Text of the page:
WASHINGTON -- An American college student whose parents say he has been in a coma while serving a 15-year prison term in North Korea was released and returned to the United States Tuesday as the Trump administration revealed a rare exchange with the reclusive country.
An airplane carrying Otto Warmbier, who's from Ohio, arrived in Cincinnati shortly before 10:20 p.m. Two ambulances were parked near an airport hangar.
Warmbier's release came during a visit to North Korea by former NBA star Dennis Rodman, one of few people to have met both North Korean leader Kim Jong Un and President Donald Trump.
Department of State spokeswoman Heather Nauert told reporters Rodman had nothing to do with Warmbier's release. Rodman had told reporters before arriving in Pyongyang that the issue of Americans detained by North Korea is "not my purpose right now."
Securing Warmbier's release "was a big priority" for President Donald Trump, who worked "very hard and very closely" with Secretary of State Rex Tillerson, spokeswoman Sarah Huckabee Sanders said.
While North Korea's move to free Warmbier could potentially provide an opening for talks on security issues, the prospects still appear bleak. International negotiations on the dispute over North Korea's nuclear program have been in limbo for years, as the U.S. cranks up economic sanctions and North Korea won't give up weapons it considers a guarantee against invasion.
The detention of Americans, often sentenced to draconian prison sentences for seemingly small offenses in the totalitarian nation, has compounded tensions between Washington and Pyongyang. Three Americans remain in custody.
Warmbier, a 22-year-old University of Virginia undergraduate, was convicted and sentenced in a one-hour trial in North Korea's Supreme Court in March 2016. He was sentenced to 15 years in prison with hard labor for subversion after he tearfully confessed that he had tried to steal a propaganda banner.
Tillerson announced that the Department of State had secured Warmbier's release at the direction of the Republican president. He said Warmbier, of Wyoming, in suburban Cincinnati, was en route to the U.S.
Warmbier's parents, Fred and Cindy Warmbier, said he was in a coma and was flying home. They said they were told he has been in a coma since his trial, when he was last seen in public, and they had learned of this only one week ago.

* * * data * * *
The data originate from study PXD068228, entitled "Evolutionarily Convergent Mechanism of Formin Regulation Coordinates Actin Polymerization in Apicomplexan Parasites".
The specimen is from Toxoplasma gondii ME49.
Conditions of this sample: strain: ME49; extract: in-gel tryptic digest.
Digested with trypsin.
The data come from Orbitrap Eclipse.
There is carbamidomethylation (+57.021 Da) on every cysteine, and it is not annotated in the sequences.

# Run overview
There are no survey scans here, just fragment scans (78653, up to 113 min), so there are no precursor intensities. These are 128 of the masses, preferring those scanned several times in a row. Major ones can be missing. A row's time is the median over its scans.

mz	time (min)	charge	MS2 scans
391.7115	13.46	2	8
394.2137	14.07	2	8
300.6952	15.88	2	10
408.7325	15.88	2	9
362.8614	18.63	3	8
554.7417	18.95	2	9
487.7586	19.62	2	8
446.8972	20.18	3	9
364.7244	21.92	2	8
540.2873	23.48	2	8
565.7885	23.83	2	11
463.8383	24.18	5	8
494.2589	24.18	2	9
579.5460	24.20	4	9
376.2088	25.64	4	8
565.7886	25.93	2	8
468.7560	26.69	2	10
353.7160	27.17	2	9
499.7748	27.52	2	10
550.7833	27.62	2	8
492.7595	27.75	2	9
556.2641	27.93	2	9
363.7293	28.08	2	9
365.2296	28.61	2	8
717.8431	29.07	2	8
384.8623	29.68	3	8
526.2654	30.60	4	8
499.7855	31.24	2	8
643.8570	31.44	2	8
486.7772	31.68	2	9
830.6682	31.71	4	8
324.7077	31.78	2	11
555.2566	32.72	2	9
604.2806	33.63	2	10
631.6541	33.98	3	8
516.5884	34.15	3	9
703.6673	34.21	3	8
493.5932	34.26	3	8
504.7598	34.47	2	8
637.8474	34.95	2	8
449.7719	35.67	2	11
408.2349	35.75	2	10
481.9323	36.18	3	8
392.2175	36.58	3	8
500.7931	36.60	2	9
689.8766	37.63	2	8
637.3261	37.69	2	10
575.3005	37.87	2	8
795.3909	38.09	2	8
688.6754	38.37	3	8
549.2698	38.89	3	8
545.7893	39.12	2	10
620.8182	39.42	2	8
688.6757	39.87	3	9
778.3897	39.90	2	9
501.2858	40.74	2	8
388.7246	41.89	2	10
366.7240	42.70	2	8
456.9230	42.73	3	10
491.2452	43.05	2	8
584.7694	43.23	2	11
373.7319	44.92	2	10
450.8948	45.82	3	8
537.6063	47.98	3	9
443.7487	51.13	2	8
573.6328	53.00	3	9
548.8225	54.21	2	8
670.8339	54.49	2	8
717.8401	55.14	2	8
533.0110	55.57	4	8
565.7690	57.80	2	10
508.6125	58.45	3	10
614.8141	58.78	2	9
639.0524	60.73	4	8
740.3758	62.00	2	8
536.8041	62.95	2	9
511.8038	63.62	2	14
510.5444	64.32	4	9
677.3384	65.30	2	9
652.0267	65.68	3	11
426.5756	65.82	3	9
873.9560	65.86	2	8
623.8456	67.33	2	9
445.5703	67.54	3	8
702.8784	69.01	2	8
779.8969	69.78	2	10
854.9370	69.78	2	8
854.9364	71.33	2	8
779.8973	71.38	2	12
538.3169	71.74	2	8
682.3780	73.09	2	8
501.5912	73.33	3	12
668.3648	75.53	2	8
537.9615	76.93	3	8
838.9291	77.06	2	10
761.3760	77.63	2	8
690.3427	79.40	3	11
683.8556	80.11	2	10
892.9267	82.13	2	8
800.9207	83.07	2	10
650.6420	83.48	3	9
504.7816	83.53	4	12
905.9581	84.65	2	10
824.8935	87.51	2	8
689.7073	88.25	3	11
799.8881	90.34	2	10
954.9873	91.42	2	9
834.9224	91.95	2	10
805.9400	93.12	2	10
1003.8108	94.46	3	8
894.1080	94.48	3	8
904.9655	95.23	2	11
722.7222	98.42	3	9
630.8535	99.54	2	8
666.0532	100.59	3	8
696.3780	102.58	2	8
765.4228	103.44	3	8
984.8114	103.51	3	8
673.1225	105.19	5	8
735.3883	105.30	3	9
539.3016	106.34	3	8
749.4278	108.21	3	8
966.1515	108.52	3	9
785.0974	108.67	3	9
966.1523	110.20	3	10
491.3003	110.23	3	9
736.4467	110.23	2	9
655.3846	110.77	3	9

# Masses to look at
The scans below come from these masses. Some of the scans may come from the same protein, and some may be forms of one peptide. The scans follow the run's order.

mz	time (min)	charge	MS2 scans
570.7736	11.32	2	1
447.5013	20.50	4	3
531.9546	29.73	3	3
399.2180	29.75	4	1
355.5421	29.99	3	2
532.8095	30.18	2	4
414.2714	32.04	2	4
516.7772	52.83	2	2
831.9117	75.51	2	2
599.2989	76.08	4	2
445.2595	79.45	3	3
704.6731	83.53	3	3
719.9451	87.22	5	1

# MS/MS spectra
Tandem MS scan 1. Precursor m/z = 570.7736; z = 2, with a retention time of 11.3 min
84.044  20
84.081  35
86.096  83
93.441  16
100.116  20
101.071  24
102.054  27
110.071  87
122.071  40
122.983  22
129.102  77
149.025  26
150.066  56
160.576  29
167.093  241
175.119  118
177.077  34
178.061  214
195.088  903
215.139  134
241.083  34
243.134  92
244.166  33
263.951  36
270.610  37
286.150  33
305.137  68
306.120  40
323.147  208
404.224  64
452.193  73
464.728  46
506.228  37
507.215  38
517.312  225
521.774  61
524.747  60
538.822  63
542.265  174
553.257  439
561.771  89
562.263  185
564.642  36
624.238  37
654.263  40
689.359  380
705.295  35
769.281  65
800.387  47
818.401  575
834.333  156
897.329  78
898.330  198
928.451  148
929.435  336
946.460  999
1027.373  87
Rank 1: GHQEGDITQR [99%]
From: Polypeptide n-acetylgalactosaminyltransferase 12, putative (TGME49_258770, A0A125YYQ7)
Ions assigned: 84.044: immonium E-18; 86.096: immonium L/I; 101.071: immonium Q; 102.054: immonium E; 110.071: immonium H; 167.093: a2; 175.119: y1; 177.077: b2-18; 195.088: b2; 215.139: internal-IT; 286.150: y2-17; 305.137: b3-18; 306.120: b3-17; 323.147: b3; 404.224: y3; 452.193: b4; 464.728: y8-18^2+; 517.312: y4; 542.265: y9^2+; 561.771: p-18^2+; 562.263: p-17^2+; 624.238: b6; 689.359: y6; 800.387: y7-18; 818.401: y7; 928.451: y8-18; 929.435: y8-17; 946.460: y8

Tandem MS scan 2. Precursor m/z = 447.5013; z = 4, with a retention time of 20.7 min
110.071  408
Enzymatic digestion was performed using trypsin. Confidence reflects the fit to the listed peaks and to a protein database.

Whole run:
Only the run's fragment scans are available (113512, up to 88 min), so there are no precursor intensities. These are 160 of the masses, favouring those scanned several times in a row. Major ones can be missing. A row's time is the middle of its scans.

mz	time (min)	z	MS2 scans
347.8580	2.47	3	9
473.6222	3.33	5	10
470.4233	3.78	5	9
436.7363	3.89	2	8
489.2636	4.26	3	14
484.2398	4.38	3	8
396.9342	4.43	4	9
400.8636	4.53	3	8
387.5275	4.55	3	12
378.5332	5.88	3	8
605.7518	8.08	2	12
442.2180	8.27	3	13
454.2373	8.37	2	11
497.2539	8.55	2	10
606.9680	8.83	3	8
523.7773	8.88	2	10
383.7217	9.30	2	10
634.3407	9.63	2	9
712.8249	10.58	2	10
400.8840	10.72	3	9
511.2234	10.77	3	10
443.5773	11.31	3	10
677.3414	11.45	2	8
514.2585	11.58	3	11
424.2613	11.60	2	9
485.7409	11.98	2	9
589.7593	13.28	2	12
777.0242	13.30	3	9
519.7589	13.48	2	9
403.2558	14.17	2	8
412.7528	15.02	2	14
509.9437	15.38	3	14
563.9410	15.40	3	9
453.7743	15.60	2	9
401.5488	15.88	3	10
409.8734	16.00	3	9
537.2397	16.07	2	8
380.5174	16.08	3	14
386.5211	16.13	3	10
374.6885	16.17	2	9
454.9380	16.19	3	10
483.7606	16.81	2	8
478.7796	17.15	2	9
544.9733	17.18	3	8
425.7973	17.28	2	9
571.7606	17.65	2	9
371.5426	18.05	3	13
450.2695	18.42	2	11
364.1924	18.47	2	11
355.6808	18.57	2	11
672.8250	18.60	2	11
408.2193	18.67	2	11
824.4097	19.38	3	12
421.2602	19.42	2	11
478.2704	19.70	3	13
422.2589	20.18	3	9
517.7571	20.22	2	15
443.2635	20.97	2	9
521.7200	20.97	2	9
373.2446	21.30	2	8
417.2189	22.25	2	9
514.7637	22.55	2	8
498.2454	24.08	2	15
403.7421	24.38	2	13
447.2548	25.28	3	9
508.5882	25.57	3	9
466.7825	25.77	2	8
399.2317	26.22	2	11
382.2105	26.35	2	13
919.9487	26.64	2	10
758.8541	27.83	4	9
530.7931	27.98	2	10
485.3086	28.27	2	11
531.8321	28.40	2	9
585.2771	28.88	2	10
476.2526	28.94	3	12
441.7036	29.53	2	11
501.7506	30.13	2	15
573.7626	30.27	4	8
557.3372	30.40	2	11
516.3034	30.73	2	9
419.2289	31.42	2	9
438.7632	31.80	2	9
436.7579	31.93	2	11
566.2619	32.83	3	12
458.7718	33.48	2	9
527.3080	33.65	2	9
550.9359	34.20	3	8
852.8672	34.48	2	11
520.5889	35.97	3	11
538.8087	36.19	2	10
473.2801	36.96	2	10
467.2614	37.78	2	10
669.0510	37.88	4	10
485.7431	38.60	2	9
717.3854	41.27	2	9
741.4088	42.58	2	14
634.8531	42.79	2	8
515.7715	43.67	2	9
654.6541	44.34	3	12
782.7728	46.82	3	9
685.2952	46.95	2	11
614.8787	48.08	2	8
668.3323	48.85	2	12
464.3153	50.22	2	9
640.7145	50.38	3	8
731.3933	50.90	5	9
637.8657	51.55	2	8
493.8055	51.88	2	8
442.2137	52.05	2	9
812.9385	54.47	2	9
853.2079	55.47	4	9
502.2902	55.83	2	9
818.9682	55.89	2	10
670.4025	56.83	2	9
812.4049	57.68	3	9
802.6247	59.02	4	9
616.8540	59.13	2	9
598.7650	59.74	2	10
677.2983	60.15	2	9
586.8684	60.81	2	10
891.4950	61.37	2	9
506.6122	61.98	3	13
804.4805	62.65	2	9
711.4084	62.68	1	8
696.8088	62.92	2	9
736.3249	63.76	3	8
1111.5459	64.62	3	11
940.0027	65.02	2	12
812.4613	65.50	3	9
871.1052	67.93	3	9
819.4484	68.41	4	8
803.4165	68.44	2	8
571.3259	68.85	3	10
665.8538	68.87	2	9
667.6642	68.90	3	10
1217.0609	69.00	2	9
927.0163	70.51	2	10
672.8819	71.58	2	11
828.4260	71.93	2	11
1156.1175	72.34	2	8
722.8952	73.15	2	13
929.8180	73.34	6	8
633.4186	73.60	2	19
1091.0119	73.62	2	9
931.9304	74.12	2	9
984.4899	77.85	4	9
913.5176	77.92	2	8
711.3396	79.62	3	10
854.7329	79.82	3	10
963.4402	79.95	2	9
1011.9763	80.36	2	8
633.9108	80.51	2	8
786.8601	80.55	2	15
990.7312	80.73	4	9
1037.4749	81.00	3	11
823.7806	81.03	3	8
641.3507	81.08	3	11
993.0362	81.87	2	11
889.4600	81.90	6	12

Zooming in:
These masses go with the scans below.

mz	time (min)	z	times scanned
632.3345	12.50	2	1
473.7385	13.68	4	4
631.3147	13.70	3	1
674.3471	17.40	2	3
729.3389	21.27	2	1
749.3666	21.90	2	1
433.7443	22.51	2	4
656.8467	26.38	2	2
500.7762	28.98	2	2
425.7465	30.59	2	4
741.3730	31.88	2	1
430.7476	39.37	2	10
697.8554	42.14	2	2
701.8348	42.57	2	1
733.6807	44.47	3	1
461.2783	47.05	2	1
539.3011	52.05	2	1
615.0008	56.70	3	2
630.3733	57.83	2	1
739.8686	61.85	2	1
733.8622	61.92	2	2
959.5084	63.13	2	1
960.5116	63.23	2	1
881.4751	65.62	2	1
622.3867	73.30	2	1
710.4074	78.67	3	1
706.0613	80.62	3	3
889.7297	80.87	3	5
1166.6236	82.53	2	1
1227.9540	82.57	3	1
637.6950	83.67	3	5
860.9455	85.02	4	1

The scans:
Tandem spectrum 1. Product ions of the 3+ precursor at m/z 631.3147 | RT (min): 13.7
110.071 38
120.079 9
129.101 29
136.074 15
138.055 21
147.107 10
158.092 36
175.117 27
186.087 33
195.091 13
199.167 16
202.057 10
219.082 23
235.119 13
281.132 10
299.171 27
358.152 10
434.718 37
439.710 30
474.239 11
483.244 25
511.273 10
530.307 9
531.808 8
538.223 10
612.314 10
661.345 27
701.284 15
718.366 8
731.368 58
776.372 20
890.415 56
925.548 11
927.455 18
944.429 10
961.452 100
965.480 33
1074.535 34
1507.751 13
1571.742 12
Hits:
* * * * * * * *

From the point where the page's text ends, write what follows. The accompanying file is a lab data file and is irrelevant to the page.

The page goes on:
"We want the world to know how we and our son have been brutalized and terrorized by the pariah regime" in North Korea, Warmbier's parents said. "We are so grateful that he will finally be with people who love him."
In Wyoming, resident Amy Mayer said news of his release had sent waves of shock and joy through the neighborhood.
A White House official said Trump had instructed Tillerson to take all appropriate measures to secure the release of Americans held in North Korea. The official referred to them as "hostages."
The U.S. government accuses North Korea of using such detainees as political pawns. North Korea accuses Washington and South Korea of sending spies to overthrow its government.
It's unclear if Warmbier's release during Rodman's visit was purely coincidental. Rodman has traveled to the isolated nation four times since 2013, attracting a lot of publicity, much of it unfavorable. In 2014, Rodman arranged a basketball game with other former NBA players and North Koreans and regaled leader Kim with a rendition of "Happy Birthday."
Rodman's current trip is his first since Trump, his former "Celebrity Apprentice" boss, became president. He told reporters in Beijing, as he departed for Pyongyang, that he hopes his trip will "open a door" for Trump.
North Korea poses one of the greatest national security challenges for Trump as it tries to develop a nuclear-tipped missile that could strike America. He is looking to increase economic and diplomatic pressure on North Korea, with help from China but has said he's open to meeting Kim.
In the past, North Korea has held out until senior U.S. officials or statesmen came to personally bail out detainees. A 2009 visit by former President Bill Clinton, a Democrat, secured the freedom of American journalists Euna Lee and Laura Ling.
Tillerson said the Department of State was continuing "to have discussions" with North Korea about the release of other three American citizens imprisoned there. They are:
- Kim Hak Song, who was detained in early May to be investigated for committing unspecified hostile acts, North Korea has said. He worked at the Pyongyang University of Science and Technology.
- Tony Kim, who also goes by his Korean name Kim Sang-duk, was detained April 22 at the Pyongyang airport. He had also taught at the university. He was accused of committing unspecified criminal acts intended to overthrow the government.
- South Korean-born U.S. citizen Kim Dong Chul, who was sentenced in April 2016 to 10 years in prison with hard labor after being convicted of espionage.
AP reporters Josh Lederman and Ken Thomas in Washington, Eric Talmadge in Pyongyang, North Korea, Daniel Sewell in Cincinnati and video journalist Sara Gillesby in New York contributed to this report.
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